LINGUIST List 14.3513

Thu Dec 18 2003

Disc: Re: Grammatical Gender

Editor for this issue: Sarah Murray <sarahlinguistlist.org>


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  1. Joseph F Foster, Re: 14.3450, Disc: Re: Grammatical Gender

Message 1: Re: 14.3450, Disc: Re: Grammatical Gender

Date: Fri, 12 Dec 2003 08:26:42 -0500
From: Joseph F Foster <Joseph.FosterUC.Edu>
Subject: Re: 14.3450, Disc: Re: Grammatical Gender


Morning you all,

Thanks to Professor Hellinger for the reference below. I for one
would have missed it otherwise and I will check it out.

However, I do have one difficulty. The work is entitled Gender across
Languages.

But then it is subtitled: 
The linguistic representation of women and men

Sorry folks. Gender has nothing in principle, and often in practice,
to do with sex. In some languages that have gender, there is a partial
or even near total predictability of gender assignment on the basis of
sex. In some such languages this is unidirectional only -- French and
Welsh are two examples -- almost all nouns that refer clearly to males
are in one gender but there are many nouns in that gender that refer
to things that dont have sex. In some others it is almost completely
bidirectional -- English is a good example. Excepting ships and things
like that, all English nouns that refer to males get pronoun he, to
females pronoun she, and to asexual objects pronoun it.

But folks -- there are many languages that have gender in which sex is
simply not a relevant parameter. Some languages of the Caucasus have
on the order of 6 or 8 genders and only two of them are "masculine"
and "feminine". A number of Bantu languages have on the order of a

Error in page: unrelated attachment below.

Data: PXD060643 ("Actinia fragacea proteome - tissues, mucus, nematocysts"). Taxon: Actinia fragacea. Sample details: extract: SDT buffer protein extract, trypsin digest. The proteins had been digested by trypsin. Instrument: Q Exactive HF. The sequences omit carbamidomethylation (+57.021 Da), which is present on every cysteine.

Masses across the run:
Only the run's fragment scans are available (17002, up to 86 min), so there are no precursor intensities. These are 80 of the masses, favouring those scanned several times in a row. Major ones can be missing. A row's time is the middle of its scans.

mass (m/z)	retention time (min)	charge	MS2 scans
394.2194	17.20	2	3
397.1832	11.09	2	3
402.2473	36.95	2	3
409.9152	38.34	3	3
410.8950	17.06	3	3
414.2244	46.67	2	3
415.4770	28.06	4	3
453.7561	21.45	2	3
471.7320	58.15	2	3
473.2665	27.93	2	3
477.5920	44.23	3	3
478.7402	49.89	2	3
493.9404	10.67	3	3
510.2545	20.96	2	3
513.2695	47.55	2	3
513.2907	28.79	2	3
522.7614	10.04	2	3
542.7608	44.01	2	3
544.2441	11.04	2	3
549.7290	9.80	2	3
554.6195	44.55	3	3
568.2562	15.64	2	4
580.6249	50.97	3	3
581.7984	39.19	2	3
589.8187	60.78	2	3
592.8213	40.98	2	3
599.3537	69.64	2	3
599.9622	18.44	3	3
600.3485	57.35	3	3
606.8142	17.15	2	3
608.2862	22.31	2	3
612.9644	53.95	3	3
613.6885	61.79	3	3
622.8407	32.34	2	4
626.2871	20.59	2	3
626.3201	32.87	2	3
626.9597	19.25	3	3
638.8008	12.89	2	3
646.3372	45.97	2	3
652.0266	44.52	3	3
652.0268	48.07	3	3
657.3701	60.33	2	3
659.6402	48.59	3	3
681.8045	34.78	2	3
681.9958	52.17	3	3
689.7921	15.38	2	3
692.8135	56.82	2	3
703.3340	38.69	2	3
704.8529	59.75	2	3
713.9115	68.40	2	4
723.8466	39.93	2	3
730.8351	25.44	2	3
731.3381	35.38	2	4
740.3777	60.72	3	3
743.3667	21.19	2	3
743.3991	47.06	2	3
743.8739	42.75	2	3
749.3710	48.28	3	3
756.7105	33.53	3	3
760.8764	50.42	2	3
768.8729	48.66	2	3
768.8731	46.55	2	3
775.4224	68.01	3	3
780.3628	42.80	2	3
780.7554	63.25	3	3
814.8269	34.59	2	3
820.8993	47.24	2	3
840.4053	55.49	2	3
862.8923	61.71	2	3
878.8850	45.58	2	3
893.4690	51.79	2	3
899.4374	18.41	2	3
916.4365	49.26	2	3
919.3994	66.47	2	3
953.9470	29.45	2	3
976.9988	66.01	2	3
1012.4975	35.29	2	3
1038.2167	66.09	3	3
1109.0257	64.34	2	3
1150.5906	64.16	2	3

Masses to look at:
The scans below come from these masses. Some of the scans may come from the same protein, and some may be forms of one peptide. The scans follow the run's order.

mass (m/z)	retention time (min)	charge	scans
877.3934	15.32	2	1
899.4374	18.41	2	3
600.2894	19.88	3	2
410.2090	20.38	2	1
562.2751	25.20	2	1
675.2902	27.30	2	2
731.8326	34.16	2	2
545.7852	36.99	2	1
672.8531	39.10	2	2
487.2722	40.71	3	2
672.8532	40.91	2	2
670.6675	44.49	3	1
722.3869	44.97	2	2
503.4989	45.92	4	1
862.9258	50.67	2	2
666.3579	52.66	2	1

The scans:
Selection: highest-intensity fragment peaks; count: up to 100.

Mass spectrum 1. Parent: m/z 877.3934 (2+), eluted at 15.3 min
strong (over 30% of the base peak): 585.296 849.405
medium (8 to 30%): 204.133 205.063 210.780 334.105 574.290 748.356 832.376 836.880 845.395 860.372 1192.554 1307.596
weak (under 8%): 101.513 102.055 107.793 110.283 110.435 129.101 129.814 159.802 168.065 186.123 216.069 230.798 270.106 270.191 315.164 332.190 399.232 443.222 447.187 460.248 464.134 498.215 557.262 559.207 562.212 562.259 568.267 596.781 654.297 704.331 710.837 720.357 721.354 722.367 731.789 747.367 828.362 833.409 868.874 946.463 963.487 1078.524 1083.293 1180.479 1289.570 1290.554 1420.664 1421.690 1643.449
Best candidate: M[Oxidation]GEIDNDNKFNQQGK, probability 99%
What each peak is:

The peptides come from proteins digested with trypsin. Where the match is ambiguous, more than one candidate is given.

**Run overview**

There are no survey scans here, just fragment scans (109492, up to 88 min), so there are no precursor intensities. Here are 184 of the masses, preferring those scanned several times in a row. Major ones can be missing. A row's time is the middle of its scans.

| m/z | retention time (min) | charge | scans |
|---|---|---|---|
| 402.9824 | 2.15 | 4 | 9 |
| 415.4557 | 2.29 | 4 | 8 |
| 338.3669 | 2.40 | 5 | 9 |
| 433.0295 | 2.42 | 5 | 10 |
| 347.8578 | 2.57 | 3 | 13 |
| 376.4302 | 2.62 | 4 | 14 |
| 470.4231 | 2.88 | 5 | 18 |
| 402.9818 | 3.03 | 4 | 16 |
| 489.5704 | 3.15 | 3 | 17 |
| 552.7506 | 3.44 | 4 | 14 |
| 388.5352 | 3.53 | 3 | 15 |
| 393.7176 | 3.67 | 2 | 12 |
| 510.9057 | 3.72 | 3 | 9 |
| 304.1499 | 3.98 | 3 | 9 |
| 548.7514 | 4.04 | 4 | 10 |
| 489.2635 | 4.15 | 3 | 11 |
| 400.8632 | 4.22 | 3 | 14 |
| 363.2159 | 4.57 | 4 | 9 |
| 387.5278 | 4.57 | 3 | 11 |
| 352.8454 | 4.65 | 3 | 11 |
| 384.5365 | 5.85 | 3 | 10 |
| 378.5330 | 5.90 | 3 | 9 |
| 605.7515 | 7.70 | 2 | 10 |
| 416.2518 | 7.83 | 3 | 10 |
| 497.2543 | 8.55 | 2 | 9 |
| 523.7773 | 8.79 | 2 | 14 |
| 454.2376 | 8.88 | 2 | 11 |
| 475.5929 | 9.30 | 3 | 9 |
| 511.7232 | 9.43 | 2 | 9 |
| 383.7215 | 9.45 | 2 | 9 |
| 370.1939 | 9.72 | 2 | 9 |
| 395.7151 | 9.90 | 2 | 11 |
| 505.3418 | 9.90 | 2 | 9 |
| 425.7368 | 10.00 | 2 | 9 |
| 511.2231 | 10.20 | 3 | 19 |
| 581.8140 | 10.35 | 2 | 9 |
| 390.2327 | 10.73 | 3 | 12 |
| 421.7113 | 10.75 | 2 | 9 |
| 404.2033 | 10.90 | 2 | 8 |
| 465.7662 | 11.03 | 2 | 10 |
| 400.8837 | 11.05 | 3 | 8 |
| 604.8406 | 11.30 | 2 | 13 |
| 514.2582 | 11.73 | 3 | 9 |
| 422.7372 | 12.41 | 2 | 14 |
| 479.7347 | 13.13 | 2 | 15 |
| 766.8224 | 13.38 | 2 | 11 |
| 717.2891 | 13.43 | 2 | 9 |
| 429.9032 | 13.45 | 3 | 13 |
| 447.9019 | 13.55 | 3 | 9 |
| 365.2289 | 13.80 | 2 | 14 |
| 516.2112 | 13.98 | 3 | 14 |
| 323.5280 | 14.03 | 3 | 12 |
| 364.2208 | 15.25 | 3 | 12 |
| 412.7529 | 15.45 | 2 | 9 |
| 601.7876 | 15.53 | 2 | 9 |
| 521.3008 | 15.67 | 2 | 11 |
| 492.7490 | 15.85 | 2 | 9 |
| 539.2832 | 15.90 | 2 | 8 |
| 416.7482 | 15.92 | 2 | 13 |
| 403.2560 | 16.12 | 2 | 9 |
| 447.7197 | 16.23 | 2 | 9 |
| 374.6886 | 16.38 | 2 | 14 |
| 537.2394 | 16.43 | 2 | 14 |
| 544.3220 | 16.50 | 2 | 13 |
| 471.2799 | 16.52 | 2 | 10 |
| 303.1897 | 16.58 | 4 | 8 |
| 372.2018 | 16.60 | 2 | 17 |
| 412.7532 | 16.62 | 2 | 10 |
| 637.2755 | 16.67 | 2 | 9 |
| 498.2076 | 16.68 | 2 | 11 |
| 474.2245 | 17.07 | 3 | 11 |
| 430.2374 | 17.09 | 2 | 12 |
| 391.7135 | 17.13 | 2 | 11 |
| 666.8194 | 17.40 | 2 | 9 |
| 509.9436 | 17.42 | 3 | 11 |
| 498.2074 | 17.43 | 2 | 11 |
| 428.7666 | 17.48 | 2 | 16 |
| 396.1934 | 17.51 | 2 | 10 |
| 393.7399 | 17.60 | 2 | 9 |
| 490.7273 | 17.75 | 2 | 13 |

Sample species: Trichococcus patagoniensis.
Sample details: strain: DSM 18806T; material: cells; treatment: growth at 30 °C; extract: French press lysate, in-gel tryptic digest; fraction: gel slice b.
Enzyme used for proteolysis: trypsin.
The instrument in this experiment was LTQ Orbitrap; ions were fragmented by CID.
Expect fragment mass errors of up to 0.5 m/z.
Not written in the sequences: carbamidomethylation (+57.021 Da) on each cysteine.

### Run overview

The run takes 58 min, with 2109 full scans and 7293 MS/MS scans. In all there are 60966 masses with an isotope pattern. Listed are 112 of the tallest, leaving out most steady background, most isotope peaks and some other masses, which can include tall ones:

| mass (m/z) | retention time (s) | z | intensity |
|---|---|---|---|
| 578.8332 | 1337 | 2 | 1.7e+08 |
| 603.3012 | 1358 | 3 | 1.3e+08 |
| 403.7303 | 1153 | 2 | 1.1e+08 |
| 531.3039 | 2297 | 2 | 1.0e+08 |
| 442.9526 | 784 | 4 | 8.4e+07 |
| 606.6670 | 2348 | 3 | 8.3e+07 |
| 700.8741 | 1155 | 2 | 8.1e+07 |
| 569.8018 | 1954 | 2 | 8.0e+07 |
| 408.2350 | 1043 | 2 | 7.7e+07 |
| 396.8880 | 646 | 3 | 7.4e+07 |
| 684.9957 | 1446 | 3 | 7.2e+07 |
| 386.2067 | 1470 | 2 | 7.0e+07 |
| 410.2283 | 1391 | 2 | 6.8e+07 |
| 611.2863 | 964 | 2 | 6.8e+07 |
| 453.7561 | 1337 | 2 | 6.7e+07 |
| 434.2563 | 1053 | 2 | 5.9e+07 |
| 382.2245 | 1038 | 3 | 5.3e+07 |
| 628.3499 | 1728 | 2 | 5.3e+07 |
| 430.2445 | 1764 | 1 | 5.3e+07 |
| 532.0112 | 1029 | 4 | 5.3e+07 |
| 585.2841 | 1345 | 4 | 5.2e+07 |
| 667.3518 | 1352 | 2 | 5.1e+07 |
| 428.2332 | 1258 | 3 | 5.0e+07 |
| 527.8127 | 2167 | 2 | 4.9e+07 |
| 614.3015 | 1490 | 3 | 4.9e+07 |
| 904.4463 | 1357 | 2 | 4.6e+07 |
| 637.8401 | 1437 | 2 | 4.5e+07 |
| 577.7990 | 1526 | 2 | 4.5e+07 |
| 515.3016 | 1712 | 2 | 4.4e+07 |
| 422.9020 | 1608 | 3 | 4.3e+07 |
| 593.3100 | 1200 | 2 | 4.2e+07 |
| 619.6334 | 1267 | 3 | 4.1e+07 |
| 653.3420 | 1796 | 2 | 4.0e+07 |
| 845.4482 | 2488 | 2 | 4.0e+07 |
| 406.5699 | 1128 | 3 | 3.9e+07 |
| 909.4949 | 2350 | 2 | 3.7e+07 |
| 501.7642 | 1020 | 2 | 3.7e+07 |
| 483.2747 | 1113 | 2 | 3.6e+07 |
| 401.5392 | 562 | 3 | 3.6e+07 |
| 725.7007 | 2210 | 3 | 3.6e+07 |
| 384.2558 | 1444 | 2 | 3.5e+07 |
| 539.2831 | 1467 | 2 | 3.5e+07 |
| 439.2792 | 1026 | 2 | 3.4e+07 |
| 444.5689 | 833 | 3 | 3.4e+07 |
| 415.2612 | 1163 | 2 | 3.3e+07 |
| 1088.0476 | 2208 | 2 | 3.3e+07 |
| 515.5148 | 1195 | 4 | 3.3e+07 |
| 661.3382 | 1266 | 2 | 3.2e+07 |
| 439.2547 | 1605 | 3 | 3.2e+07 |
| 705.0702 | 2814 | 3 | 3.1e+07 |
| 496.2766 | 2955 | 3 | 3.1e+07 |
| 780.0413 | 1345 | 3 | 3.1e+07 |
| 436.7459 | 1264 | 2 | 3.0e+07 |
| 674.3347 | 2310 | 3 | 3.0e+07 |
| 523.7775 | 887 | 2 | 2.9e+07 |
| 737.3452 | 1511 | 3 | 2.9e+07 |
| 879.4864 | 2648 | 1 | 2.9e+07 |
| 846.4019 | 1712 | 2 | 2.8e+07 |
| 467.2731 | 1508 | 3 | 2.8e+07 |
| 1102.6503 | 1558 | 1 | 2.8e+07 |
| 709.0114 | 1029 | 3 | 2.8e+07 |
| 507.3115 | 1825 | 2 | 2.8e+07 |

dozen genders, and as far as I am aware --none of them are
"masculine" or "feminine"


Gender is simply not about "the linguistic representation of women and
men". Or of men and women. It may envolve that in some languages, but
need not. They are analytically distinct. And of course there are many
languages that simply do not have gender. Turkish and Japanese come to
mind. And I speak both of them and I know that they have no trouble
"representing women and men".

Gender can certainly get envolved with "representation of women and
men" but it need not and that's not what gender is or is about.


Since the early 1990s, the standard work on Gender has been the
following:
	Corbett, Greville. (1991) Gender. Cambridge, UK: Cambridge
University Press.


If you want to know about gender, start with that. It's not perfect
but then nothing manmade is. I would have been proud to have written
it. And if you want to see gender working in a language -- look at,
say Zulu, or Swahili, or the like.

But again, thanks for the reference, I'm sure there will be
interesting and insightful material there.


-Joe Foster

Associate Professor of Anthropology
U of Cincinnati, Ohio, USA 45221-0380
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